A three-day “Makeathon” to create technology for people with disabilities will be held at Swinburne in December under a partnership between the university and the world-renowned Tikkun Olam Makers (TOM).
To be held at Swinburne’s Advanced Technologies Centre, the 72-hour event will be supported by Swinburne Innovation Precinct to bring together teams of engineers, designers, health professionals, developers and students to solve a specific problem for someone who has a disability.
TOM: Melbourne is seeking both makers and people who have a personal understanding of living with a disability, or “need knowers”, to take part and are encouraging those with all knowledge and skill levels to register.
During the 2016 Makeathon, teams at Swinburne created technologies that allowed a quadruple amputee to ride a bike again, helped a young wheelchair user to traverse steps and curbs, and enabled a gamer with limited hand movement to take up the controls with ease.
Prototype designs created during the 72-hours are uploaded onto the internet for free use worldwide.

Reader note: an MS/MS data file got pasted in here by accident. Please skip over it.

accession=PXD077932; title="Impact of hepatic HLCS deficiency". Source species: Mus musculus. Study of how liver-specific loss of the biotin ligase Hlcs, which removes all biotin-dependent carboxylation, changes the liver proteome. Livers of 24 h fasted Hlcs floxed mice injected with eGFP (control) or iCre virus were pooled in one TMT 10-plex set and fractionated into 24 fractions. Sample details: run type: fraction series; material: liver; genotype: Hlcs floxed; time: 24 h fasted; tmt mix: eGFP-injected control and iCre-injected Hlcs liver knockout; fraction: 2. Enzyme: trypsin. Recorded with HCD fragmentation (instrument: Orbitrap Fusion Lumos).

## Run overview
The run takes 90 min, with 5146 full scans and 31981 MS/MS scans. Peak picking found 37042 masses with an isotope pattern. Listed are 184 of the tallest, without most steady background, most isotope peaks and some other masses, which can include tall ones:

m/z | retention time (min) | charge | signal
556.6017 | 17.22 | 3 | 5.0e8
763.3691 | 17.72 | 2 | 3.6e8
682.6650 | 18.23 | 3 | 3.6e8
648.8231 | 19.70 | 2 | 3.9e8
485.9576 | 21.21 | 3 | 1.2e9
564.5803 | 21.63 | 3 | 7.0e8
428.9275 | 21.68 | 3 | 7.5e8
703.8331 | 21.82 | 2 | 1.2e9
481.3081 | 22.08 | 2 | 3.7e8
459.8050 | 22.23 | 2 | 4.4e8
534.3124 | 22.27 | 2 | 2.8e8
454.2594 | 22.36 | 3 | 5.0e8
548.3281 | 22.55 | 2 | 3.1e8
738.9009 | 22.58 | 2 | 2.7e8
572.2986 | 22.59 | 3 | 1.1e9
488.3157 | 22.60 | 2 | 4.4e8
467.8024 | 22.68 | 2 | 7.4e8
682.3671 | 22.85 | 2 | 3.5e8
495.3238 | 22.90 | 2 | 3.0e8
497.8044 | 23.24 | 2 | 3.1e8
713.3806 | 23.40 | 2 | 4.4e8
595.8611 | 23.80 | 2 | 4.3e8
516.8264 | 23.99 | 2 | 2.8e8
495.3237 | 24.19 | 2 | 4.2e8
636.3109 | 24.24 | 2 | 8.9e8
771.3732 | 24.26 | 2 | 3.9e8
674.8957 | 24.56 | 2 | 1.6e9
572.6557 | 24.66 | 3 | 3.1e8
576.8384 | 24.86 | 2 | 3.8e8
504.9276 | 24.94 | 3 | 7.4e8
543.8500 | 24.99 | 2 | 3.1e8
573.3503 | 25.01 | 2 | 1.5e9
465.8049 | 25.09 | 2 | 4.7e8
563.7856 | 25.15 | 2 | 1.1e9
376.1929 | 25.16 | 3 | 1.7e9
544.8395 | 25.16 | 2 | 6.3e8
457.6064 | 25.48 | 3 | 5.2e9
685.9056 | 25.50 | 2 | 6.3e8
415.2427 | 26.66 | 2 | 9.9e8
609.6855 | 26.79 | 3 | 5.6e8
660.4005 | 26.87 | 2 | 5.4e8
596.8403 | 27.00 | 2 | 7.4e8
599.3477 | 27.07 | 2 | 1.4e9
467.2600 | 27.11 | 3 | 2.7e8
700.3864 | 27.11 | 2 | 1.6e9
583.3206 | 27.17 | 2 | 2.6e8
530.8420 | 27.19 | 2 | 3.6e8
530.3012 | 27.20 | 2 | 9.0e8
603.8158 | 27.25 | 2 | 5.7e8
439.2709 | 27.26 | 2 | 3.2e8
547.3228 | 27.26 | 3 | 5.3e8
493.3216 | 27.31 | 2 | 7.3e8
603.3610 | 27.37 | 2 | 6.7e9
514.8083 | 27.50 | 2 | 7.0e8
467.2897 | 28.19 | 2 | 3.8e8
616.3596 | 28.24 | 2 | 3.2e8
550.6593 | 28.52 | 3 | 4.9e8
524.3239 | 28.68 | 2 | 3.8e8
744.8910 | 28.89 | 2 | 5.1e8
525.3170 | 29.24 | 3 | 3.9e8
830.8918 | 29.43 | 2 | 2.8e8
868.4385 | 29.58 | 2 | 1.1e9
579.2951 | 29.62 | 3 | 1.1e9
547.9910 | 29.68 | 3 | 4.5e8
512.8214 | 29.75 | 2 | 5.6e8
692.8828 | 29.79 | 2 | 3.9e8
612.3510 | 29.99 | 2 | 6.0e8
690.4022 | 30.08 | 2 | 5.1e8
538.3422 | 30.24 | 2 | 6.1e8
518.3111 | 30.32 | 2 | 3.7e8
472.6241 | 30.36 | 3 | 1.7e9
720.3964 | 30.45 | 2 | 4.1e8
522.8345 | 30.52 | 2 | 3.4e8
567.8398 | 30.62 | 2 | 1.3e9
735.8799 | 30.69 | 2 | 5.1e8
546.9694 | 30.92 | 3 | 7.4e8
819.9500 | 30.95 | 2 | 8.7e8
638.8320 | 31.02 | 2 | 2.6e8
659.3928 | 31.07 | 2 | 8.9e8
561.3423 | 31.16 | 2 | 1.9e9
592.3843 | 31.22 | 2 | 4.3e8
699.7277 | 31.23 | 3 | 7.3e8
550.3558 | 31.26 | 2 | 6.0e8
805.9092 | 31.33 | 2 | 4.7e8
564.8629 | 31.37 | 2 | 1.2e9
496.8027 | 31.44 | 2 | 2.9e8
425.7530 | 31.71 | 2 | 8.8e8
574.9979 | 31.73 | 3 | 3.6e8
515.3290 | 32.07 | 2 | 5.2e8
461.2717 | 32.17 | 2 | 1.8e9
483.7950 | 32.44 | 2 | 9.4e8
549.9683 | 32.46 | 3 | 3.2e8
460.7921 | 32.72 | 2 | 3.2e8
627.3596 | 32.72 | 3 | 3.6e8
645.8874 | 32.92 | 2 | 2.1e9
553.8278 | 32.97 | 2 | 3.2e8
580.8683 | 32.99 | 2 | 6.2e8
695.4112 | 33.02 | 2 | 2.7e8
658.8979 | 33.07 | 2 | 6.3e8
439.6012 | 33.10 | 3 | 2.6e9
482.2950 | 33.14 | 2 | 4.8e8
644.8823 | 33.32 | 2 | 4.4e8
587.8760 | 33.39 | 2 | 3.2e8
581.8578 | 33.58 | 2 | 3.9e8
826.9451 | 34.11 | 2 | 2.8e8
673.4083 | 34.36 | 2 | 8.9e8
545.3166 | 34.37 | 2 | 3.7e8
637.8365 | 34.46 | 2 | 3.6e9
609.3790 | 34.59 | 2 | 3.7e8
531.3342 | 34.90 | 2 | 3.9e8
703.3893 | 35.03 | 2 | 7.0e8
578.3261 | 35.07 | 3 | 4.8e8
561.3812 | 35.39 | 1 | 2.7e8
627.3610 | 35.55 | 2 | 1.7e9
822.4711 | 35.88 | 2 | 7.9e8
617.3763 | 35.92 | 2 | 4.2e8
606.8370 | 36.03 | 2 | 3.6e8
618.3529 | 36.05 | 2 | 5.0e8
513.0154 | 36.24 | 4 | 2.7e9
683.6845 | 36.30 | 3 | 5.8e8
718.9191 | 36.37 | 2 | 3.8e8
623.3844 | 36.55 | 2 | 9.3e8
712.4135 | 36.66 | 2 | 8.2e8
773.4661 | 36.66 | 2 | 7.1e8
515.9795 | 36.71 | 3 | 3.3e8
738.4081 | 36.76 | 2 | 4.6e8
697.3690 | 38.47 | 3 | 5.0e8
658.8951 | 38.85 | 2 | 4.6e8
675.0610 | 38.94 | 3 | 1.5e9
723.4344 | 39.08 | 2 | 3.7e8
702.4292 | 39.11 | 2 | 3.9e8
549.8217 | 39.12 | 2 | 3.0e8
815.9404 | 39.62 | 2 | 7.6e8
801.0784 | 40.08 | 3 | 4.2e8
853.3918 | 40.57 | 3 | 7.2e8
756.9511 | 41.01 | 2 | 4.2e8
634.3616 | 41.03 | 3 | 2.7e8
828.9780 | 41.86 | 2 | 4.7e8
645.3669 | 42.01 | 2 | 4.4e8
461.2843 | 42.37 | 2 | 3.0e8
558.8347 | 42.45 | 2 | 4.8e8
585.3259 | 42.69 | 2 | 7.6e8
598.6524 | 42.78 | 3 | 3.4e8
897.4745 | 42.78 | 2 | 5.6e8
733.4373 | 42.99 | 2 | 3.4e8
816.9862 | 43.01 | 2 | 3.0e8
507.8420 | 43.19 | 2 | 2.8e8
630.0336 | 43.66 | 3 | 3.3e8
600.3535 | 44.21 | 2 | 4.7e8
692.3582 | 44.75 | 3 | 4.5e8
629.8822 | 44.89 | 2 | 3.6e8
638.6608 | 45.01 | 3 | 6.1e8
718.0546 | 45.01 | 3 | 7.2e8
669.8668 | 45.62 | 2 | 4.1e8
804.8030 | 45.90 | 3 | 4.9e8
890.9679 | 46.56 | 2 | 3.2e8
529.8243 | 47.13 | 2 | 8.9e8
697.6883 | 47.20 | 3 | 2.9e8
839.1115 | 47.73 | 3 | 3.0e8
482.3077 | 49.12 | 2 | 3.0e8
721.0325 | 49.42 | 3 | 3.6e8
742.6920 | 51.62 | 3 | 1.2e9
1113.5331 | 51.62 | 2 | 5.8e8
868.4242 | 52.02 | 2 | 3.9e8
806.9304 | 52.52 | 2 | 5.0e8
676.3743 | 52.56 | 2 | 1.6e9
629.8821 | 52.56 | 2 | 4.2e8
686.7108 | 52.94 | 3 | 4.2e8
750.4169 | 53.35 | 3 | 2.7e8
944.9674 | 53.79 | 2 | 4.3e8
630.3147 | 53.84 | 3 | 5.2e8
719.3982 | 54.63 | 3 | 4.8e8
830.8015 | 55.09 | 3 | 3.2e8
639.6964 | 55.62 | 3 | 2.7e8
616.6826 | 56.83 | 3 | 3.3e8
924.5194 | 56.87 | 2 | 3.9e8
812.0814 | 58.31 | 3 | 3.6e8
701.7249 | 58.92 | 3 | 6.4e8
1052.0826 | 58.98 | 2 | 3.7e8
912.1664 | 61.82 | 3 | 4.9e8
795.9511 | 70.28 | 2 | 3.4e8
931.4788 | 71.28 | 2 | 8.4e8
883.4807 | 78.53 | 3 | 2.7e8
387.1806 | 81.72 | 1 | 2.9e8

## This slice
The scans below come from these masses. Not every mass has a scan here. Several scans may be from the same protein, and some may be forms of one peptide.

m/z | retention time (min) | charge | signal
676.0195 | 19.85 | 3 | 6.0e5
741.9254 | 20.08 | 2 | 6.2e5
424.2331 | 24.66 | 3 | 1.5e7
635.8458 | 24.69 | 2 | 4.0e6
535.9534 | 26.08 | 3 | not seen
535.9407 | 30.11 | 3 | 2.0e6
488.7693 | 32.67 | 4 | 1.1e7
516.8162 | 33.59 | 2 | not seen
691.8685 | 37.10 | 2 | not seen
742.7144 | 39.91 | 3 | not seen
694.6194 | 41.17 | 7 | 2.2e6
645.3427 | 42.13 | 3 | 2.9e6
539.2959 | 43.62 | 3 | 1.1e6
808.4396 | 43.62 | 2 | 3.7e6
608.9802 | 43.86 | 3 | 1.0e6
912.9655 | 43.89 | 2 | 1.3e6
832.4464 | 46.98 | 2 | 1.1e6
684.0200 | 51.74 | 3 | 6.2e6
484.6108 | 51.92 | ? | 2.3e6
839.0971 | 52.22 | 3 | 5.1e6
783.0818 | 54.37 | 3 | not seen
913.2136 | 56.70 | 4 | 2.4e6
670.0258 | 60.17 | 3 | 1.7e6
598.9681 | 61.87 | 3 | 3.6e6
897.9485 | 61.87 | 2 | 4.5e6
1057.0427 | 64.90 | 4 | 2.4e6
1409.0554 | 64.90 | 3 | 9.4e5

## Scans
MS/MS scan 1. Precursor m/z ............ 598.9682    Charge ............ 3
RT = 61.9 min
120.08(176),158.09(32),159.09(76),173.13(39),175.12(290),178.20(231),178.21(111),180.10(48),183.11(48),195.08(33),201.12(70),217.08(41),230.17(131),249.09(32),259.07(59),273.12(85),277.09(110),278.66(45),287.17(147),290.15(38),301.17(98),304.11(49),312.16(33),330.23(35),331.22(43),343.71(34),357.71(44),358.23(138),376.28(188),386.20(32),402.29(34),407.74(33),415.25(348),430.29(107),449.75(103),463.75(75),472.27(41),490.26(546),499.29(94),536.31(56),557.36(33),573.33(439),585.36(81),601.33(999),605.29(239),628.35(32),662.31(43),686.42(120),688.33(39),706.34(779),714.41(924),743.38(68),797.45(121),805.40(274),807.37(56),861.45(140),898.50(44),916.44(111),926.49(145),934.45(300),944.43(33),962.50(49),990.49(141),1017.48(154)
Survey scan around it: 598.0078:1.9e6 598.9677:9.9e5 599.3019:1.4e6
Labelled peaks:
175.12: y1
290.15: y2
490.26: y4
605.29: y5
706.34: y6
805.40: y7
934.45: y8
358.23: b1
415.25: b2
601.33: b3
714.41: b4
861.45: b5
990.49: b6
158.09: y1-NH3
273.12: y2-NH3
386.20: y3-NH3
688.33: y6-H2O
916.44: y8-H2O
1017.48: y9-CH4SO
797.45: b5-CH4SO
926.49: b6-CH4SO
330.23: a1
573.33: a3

Partners in Innovation
Swinburne Deputy Vice-Chancellor (Research and Development) Professor Aleksandar Subic says the TOM Makeathon strongly aligns with the vision and objectives of Swinburne Innovation Precinct.
“Our Innovation Precinct focuses on connecting people to the knowhow they need to solve problems and create innovative solutions that have social and economic impact, and this is exactly what TOM is all about—bringing people together to share knowledge, ideas, and expertise to create novel technology that has real impact for the end user,” Professor Subic says.
“The exciting part is that in solving a problem for one ‘need knower’, the teams are also potentially solving a problem for thousands of others around the world.”
Cutting edge facilities
TOM Melbourne project manager Kylie Appel says that after the success of the 2016 Makeathon, TOM was thrilled to partner with Swinburne Innovation Precinct for a second year.
“Teams will have access to cutting edge tools of modern manufacturing to develop assistive technologies, addressing everyday barriers.
“We look forward to working with Swinburne to find the best problem solvers to take part—those with a passion for engineering-orientated pursuits and a hunger for real change,” she says.
“Last year's buzz was incredible, so much creative energy and passion and I can't wait to see the magic that unfolds in December."
Swinburne staff will support the teams through the soft prototyping process and will also allow them access to engineering workshops and specialist equipment.
Registrations to participate close in early September.